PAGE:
Report: Gender in AAS Talks

Today I'm proud to announce that my AAS 223 Hack Day project is finally finished! Our "paper" (really an informal report) on the study of gender in AAS talks has hit astro-ph:

This all started about 6 months ago when I was attending a different astronomy conference. I observed that the gender ratio for speakers seemed well balanced, as did the audience. Both were perhaps 60%/40% (Men/Women). However, the questions mostly seemed to be asked by men!

So I decided to organize a volunteer effort to study this. We collected data using a simple web-form (that Morgan Fouesneau graciously helped me make), and asked conference attendees to record the gender of every speaker and every question asker for talks they attended.

We got over 300 submissions! I was going to be happy with 100, and figured I'd have to beg a few friends to participate. This was enough data to make some interesting plots... and also just enough data to know that we need more data!

Here are a few highlights from the study:

1. Men ask disproportionally more questions than women in talks.

FS FQ = Female Speaker, Female Questions,
FS MQ = Female Speaker Male Questions, etc

We were very glad to see that the gender ratio of all the speakers matched that of the conference participants. This also closely matches the gender ratio of astronomers under the age of ~40 as reported in the AAS Demographics survey recently.

2. Women are asked slightly more questions per talk than men

Blue is talks by men, green is talks by women
The significance of this result is debatable, but it's the first time I've seen data like this. I wonder how this varies with sub-field of the talks...

3. The gender of the session chair has a strong impact on the gender ratio of the questioners.

FC FQ = Female Chair, Female Questions,
FC MQ = Female Chair Male Questions, etc
This result shocked me, and begs to be studied further. The session chair seems to greatly impacts the gender ratio of the questions being asked. What does this mean?! Are male session chairs preferentially selecting male questions? Are women less likely to speak up when an additional man is standing in front?

We need data on the format of the session to understand the origin of this result, and to make actionable suggestions/best-practices for future conferences!

The Future:

I want to conduct a more controlled follow up study! It's clear to me that there's more to learn, and maybe ways we can improve how our conferences are conducted.

But I'll need help doing it!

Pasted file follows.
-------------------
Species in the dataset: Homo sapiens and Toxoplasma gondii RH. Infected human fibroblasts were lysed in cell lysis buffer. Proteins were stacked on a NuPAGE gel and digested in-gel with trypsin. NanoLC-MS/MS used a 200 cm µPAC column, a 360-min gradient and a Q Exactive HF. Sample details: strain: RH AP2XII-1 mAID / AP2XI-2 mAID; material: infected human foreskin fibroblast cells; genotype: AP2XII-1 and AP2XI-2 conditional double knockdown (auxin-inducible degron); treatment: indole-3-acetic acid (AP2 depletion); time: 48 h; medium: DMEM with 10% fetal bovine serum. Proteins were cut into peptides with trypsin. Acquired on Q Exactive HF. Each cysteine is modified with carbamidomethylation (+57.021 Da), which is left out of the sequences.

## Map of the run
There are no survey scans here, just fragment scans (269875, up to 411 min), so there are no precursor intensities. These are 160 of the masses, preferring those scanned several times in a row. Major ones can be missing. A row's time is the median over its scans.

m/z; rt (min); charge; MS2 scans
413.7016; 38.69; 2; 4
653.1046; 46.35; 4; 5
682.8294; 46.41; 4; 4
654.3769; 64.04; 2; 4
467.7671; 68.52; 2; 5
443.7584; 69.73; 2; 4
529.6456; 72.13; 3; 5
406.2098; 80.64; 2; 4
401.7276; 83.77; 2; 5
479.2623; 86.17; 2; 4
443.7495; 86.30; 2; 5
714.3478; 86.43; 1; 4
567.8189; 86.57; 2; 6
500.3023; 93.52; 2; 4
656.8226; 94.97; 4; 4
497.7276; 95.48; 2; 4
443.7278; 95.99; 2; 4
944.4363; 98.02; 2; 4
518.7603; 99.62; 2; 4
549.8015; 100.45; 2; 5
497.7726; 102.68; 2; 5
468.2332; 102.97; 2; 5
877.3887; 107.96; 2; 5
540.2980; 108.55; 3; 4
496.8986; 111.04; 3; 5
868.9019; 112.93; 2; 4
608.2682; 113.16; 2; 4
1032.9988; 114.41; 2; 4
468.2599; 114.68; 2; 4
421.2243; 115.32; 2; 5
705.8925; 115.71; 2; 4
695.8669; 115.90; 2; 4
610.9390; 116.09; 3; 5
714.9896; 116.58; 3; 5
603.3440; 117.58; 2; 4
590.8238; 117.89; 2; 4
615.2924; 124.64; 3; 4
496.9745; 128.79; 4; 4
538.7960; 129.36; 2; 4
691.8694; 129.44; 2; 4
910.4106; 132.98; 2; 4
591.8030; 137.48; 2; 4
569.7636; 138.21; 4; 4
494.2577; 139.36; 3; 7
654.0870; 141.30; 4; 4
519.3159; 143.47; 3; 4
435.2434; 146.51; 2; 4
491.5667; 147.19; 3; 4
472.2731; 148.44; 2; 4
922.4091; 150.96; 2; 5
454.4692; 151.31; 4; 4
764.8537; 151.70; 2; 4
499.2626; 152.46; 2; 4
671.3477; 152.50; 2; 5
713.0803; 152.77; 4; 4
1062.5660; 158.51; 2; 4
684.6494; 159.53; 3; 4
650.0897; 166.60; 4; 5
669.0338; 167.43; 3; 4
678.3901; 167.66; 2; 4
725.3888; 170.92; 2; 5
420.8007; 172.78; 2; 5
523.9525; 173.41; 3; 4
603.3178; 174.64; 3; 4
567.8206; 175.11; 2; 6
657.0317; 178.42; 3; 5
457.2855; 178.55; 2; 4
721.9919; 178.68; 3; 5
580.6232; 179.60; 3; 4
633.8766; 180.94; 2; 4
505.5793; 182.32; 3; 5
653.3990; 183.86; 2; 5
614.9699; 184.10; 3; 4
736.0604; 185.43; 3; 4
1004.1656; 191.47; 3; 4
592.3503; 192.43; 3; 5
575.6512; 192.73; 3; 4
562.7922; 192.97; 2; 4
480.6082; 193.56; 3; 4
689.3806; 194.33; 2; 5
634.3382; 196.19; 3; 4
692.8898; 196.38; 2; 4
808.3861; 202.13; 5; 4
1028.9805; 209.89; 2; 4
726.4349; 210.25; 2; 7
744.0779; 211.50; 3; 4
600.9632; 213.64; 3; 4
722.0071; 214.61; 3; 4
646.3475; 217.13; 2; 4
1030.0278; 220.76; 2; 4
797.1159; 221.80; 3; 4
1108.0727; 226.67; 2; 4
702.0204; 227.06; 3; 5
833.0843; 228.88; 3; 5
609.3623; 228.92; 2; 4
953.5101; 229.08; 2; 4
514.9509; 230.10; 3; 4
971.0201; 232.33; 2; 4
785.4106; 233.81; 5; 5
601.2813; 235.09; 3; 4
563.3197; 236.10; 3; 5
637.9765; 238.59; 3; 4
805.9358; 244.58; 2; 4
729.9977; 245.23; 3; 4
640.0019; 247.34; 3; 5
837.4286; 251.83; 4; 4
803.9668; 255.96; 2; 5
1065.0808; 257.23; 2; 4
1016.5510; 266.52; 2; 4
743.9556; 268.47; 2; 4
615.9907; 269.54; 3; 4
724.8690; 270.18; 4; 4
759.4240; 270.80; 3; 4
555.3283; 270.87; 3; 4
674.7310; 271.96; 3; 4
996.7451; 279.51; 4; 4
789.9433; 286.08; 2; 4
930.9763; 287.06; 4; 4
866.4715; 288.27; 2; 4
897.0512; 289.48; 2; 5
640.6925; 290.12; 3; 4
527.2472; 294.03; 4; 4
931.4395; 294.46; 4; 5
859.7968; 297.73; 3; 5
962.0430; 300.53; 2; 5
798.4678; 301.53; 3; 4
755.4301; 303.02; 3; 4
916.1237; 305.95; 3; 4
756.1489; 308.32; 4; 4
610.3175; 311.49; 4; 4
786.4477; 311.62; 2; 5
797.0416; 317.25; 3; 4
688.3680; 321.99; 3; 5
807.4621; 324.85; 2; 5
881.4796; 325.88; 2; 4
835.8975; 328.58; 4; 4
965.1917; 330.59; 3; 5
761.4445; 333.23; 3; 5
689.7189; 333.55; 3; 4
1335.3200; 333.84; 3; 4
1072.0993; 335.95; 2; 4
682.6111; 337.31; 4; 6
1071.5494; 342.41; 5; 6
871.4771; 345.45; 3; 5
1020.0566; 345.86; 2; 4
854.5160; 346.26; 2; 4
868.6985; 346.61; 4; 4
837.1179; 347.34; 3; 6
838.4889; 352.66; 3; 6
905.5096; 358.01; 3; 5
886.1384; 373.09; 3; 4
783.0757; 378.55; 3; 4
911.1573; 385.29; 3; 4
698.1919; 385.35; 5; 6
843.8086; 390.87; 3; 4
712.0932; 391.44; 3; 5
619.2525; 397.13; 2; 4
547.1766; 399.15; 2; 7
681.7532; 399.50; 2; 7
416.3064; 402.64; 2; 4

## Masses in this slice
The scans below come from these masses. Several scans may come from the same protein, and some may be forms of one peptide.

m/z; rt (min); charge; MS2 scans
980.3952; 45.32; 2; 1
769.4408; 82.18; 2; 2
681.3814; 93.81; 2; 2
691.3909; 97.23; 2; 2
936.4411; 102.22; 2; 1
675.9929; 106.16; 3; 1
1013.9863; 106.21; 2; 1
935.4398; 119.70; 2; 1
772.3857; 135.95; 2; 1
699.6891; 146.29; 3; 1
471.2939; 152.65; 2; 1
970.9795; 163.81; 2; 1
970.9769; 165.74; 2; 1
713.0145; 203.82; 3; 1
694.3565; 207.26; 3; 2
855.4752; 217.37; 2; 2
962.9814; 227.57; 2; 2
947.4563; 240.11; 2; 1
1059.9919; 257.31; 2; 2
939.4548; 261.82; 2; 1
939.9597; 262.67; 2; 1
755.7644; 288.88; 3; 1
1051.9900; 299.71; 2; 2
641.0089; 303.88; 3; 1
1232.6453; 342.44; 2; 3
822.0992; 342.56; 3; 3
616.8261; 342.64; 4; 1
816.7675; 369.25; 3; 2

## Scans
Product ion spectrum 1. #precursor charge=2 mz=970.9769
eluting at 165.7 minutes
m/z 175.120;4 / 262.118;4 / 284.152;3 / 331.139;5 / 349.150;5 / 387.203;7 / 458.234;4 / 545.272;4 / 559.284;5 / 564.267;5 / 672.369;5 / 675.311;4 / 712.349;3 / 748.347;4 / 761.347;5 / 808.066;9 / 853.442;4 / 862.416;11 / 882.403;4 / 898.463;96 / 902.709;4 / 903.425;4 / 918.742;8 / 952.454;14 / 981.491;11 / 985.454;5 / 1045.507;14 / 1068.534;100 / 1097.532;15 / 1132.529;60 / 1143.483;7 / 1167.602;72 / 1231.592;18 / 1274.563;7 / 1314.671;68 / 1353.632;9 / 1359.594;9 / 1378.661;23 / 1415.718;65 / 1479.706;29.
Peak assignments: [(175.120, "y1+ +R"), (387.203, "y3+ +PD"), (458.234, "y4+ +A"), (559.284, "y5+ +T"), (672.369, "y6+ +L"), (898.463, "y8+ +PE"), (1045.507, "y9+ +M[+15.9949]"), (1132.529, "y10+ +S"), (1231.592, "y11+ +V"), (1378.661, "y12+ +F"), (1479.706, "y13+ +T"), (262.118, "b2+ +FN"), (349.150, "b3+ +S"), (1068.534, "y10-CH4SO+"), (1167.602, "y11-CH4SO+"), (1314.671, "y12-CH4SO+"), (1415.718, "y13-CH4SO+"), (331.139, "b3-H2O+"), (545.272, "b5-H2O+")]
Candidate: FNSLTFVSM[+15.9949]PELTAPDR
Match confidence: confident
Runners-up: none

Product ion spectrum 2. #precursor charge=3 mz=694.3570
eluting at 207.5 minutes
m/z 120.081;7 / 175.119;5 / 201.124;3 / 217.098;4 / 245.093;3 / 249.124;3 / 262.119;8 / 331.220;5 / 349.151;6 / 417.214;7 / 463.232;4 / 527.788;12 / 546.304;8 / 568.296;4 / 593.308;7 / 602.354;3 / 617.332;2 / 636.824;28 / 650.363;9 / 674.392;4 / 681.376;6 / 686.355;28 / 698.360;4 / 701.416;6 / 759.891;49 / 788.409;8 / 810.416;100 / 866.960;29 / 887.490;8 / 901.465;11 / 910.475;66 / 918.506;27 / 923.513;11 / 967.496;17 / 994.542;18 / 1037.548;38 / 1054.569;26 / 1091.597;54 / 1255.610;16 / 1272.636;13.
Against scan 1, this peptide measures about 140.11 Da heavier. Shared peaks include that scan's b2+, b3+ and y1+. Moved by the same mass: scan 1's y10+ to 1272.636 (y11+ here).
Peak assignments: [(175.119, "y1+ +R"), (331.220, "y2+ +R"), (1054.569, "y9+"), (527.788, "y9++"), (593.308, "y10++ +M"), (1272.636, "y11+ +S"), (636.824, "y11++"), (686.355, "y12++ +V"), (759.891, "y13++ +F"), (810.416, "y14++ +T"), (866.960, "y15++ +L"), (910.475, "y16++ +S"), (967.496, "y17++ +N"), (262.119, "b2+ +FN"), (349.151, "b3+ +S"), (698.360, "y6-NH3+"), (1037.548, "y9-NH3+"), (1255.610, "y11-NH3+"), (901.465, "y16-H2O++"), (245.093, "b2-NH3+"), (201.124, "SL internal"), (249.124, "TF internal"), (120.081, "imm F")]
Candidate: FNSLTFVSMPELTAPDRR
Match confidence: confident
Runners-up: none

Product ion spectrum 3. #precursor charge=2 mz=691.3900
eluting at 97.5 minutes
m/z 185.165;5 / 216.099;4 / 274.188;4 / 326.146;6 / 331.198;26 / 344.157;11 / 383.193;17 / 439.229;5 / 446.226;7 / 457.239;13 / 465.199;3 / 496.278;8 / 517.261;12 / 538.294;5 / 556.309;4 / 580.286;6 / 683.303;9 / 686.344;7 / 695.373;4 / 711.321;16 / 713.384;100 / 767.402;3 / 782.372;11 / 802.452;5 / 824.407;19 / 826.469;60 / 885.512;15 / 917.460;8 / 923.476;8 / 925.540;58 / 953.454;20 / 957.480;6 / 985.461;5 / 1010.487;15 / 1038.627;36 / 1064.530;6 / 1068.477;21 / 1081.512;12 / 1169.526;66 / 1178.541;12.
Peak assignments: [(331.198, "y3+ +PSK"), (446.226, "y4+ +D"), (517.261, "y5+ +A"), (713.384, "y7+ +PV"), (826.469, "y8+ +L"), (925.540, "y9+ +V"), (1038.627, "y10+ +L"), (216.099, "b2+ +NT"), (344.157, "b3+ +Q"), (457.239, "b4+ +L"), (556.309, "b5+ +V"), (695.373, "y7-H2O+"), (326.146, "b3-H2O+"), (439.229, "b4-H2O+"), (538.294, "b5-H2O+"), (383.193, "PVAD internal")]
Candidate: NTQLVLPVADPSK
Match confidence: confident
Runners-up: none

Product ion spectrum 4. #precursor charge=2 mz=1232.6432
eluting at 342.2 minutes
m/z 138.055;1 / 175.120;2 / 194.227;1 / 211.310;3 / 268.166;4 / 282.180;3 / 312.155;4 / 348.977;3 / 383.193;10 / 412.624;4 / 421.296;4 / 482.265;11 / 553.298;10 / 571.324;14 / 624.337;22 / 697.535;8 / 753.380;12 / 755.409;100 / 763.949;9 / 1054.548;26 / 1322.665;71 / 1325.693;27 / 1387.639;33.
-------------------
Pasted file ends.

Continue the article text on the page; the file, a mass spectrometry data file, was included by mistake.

The upcoming AAS 225 in Seattle (Jan 2015) would be a perfect time to do a follow-up study. We need to gather more detailed data from every talk. A big volunteer effort might get us there, but if the AAS is interested in helping that could be a huge shot in the arm. We did this project with $0 spent and only social media / friends to help advertise. With the AAS's help we could get this data and help make our annual meetings even better!

Lastly, a huge thanks to the wonderful volunteers who sent us data, the organizers and sponsors of AAS Hack Day, and [Morgan, Erin, Alex, Katja, Laura] for making the analysis/writing happen!

Update: this appears to be my 100th blog post on If We Assume! 
Here's a sweet badge I awarded myself...

24 Hours of King County Metro


24 Hours of King County Metro from James Davenport on Vimeo.

A couple weeks ago a colleague approached me, asking if I would be interested in making some kind of data visualization to help raise awareness of an important issue: funding for the local bus system.

I ride the bus almost every day in Seattle, and all my fellow graduate students depend on it. Seattle is a fairly large, dense, and hilly city, with many water and land barriers. The only practical way to get around the city is often via bus.

While our region is in the process of upgrading and building new infrastructure, we must maintain and fund the existing mass transit systems we have. How can our local economy survive if people can't get around the city?!

I mused about the challenge of finding a data visualization to capture the emotion and gravity of this issue. Rather than produce some big infographic or series of detailed graphs, I decided to make an animation. This traces every bus through every stop, for one entire weekday.  Note how our entire city, every major landmark and neighborhood, is traced by just plotting the bus stops. The buses thread the city like ants in a colony, connecting everyone and everywhere.

Here's one cool other figure: the total number of bus stops per minute for an entire day. You can clearly see the AM and PM rush "hours", and the long tail in the evening.

King County Metro has done a fantastic job of making their data for routes, timetables, stops, etc all available online. Playing with and reforming this data was a real delight, and I think you're likely to see other examples of metro data on this website in the near future
(Alex Parker, I'm serious about collaborating on something man!)

Please register to vote, and if you're passionate about transportation in our region (or just cool visualizations!) help keep the buses running!